Starbucks begins rollout of wireless charging points in its stores, but some argue it has backed the wrong specification
Starbucks is to begin offering free wireless charging in its coffee shops, upgrading a two-year old trial service to a more widespread rollout. But it faces criticism for backing a technology which is trailing in the market, and cannot be used by the majority of devices equipped to power up without wires.
The American coffee giant is to allow customers to charge their phones without wires for free, while ordering their lattes or cappuccinos, or the slightly more exotic Triple, Venti, Half Sweet, Non-Fat, Caramel Macchiato.
Starbucks said it had begun rolling out the wireless-charging mats in its stores in Boston and San Francisco. There is no word yet on when this initiative will reach British Starbucks stores, but over the next three years, it intends to install more than 100,000 wireless chargers in its 7,500 company-owned stores in America.
Customers simply place their phones on charging mats embedded into designated table areas and counter spaces within its stores. The drawback is they need a compatible mobile phone with built-in wireless charging, or attach it to a phone accessory that provides the same capabilities.
And here’s the problem: Starbucks has opted to install Duracell Powermat’s PMA technology, which means it is not compatible with most wireless charging enabled devices.
Whilst PMA is backed by the likes of HTC, LG and Samsung, it does not have much of a real-world presence. The competing Qi standard is built into the Nokia Lumia and Nexus 5 phones – so those users can’t charge on the Starbucks mats. Users of the iPhone are still waiting for a wireless-charging handset from Apple.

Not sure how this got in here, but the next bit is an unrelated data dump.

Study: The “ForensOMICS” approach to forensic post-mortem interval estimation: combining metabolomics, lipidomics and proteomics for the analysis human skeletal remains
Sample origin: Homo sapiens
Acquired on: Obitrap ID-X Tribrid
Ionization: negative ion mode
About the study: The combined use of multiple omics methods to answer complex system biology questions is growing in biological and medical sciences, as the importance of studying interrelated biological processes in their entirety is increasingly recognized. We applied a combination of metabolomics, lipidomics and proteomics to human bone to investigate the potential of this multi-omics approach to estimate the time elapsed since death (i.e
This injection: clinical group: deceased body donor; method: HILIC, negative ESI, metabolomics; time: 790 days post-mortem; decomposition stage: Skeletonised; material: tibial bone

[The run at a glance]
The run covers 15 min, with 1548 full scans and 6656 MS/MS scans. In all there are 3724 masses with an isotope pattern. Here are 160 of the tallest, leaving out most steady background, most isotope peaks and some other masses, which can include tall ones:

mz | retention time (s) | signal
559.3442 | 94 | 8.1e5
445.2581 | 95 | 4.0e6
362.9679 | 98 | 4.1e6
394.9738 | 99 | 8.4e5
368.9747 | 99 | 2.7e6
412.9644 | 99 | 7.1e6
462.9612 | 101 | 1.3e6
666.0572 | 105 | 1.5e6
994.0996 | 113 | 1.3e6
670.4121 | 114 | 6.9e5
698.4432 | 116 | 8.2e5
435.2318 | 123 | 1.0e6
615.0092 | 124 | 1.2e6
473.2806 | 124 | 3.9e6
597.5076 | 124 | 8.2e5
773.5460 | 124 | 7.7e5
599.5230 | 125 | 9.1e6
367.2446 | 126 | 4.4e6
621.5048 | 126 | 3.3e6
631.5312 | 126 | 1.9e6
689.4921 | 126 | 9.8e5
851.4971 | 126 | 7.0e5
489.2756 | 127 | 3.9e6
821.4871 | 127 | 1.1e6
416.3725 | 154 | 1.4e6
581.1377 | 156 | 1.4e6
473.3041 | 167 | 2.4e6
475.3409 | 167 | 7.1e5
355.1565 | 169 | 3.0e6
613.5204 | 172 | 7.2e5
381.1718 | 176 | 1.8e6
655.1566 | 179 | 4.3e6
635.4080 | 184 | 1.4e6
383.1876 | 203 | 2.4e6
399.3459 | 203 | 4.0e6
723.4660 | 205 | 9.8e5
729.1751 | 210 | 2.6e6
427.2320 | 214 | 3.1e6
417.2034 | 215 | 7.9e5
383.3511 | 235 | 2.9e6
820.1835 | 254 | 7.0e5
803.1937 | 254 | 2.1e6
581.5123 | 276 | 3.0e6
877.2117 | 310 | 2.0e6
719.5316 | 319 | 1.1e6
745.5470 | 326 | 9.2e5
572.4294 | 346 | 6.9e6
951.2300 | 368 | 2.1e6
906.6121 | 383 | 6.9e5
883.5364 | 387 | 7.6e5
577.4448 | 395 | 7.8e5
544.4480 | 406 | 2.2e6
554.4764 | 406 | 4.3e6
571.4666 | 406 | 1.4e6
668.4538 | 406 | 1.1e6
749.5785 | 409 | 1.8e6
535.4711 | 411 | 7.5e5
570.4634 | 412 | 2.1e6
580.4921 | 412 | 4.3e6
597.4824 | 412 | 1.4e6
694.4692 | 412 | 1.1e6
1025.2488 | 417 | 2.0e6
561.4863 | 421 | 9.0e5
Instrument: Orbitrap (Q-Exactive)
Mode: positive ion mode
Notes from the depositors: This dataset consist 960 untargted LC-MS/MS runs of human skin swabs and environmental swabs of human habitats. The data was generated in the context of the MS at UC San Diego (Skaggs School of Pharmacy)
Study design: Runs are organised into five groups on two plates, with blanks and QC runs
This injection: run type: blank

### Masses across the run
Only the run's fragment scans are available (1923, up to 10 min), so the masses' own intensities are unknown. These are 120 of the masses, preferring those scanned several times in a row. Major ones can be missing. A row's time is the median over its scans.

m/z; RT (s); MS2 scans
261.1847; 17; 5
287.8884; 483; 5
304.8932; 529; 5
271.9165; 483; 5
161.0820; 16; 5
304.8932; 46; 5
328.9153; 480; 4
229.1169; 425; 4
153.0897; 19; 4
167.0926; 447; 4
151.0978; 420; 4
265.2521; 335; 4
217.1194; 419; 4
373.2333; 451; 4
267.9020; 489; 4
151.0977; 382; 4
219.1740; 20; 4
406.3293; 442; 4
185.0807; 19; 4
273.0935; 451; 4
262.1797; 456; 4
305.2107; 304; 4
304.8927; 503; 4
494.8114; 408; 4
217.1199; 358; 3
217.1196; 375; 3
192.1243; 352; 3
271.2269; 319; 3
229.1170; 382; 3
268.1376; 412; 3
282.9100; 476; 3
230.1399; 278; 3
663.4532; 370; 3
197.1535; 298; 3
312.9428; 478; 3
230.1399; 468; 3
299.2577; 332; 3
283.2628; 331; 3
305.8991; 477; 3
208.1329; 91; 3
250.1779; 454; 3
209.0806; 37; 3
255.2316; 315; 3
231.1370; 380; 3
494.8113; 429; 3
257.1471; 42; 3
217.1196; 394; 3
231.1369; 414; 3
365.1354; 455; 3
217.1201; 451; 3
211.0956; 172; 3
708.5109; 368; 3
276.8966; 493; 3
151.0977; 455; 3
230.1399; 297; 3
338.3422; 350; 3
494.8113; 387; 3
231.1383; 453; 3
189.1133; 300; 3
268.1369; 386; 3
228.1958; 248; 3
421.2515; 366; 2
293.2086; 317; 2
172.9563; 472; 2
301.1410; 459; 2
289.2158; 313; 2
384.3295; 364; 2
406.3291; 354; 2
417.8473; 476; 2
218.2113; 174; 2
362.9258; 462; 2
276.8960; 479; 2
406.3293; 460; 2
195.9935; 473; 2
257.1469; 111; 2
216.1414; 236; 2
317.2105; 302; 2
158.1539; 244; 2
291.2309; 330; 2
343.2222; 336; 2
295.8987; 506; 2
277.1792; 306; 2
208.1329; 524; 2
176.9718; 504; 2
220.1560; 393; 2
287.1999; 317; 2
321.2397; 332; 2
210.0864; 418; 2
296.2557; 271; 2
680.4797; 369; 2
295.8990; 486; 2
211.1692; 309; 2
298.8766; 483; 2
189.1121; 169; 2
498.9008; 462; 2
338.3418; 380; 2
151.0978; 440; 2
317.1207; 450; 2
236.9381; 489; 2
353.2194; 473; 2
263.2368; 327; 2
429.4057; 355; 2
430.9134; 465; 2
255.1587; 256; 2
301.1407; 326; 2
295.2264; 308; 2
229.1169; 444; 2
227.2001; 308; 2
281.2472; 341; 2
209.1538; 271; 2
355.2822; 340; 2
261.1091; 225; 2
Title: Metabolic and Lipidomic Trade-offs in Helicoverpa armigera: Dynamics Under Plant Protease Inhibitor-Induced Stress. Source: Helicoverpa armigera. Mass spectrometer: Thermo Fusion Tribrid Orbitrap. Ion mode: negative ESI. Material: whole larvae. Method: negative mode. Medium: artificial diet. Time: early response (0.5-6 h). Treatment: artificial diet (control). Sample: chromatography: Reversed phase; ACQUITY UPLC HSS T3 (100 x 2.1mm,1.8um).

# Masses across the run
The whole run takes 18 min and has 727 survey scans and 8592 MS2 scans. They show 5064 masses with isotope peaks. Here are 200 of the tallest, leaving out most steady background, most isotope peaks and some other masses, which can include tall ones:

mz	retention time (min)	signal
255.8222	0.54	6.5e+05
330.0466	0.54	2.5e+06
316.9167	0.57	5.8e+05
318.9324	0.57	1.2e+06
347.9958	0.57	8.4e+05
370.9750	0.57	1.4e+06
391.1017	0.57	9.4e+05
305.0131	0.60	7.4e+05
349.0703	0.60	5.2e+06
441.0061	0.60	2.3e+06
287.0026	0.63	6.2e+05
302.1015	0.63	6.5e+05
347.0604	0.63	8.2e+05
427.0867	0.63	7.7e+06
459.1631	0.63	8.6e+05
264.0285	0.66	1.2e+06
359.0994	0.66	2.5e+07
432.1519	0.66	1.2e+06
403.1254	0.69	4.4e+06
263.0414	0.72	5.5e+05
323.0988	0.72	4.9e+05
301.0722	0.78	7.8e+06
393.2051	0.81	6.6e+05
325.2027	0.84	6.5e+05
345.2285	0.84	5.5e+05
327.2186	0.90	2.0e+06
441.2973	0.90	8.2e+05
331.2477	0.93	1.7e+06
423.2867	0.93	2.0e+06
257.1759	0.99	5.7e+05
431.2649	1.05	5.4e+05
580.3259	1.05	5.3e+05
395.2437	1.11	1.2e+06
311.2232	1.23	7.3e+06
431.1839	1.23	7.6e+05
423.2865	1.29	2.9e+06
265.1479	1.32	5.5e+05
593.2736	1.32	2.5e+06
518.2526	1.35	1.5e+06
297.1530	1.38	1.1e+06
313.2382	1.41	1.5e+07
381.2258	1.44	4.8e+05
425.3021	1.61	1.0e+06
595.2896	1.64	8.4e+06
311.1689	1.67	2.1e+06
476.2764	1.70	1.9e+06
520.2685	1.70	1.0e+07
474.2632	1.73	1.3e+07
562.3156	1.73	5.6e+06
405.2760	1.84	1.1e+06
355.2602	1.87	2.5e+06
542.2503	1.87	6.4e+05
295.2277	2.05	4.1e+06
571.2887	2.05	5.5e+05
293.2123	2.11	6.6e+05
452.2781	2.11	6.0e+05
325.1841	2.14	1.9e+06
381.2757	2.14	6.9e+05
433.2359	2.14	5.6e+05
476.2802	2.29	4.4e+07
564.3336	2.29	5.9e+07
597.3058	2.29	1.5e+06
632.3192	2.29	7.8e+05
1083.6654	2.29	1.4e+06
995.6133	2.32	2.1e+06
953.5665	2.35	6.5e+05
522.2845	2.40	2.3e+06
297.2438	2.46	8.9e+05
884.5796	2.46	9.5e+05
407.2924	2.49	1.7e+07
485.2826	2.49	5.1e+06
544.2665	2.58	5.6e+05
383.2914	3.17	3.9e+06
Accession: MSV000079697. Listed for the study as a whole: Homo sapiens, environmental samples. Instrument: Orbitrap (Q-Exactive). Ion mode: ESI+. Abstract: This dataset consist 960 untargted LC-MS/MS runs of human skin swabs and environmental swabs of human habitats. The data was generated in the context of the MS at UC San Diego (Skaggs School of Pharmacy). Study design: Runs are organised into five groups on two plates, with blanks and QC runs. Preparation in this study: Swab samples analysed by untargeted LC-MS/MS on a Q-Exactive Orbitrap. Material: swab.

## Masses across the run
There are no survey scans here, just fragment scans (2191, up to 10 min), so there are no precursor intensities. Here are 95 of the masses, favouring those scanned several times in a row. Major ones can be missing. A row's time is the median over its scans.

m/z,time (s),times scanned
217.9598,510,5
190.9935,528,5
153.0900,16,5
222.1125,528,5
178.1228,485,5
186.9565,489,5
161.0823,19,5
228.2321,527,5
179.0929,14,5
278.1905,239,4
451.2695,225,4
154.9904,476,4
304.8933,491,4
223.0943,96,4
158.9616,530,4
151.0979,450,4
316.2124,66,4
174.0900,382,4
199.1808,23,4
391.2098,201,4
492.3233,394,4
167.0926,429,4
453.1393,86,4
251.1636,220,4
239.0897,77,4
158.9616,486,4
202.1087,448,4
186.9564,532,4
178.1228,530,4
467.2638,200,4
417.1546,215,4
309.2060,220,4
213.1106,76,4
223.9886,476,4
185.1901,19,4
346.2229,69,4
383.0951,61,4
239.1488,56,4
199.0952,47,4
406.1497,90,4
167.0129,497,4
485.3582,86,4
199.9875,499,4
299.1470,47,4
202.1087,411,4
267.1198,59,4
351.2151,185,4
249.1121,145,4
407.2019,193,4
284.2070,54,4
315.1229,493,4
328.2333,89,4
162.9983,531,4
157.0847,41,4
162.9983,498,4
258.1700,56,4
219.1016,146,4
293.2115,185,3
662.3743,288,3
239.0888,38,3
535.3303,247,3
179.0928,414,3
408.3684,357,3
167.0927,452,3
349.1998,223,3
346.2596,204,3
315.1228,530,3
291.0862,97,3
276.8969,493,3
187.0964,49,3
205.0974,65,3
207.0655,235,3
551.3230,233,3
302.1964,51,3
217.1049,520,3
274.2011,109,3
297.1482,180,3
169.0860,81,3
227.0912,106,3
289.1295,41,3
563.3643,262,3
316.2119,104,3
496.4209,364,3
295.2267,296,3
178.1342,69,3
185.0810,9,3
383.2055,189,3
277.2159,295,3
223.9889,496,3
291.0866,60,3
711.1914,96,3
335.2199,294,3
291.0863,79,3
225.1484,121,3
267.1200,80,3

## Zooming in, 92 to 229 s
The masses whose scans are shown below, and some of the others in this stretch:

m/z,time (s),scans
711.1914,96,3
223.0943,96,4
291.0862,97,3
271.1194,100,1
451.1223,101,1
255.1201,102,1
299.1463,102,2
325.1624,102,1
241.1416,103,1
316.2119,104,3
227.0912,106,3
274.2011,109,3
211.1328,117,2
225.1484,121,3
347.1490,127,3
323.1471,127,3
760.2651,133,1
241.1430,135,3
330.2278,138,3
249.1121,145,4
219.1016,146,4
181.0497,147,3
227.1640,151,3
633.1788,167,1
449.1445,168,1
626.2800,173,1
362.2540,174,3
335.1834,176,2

Starbucks has backed PMA since 2012 when it announced trials in Boston. Google has also expressed support for the PMA.
Starbuck’s decision left analysts scratching their heads: “With more than 8,000 company-operated stores in America, this will create a substantial network and infrastructure for wireless charging in the hospitality sector and shipments of over 100,000 Powermat wireless chargers,” said a statement from researcher IHS Technology. “Despite this, nearly all mobile handsets and consumer devices currently in use that incorporate wireless charging technology will be incompatible. Of the 20 million consumer devices we estimated shipped in 2013 with wireless charging capabilities nearly all were built with the competing Wireless Power Consortium (WPC) Qi specification.”
Despite being no use to anyone, the mats were welcomed by IHS as, it says 80 percent of consumers want wireless charging in public places.
“The same study revealed that 70 percent of consumers charge their mobile phone at least once per day, with 30 percent charging more than once. This emphasises the growing importance consumers place on having access to power outside of their home,” it said.
So, why did Starbucks choose a standard that no-one uses? According to Qi, the answer is money. Back in 2012, the chair of the Qi-backed Wireless Power Consortium, Menno Treffers told us coffee shops would only put in a charging pad when enough customers have phones to use it, unless it is paid for by the company making the chargers. “You have to think of this from the point of view of the coffee shop owner,” he said.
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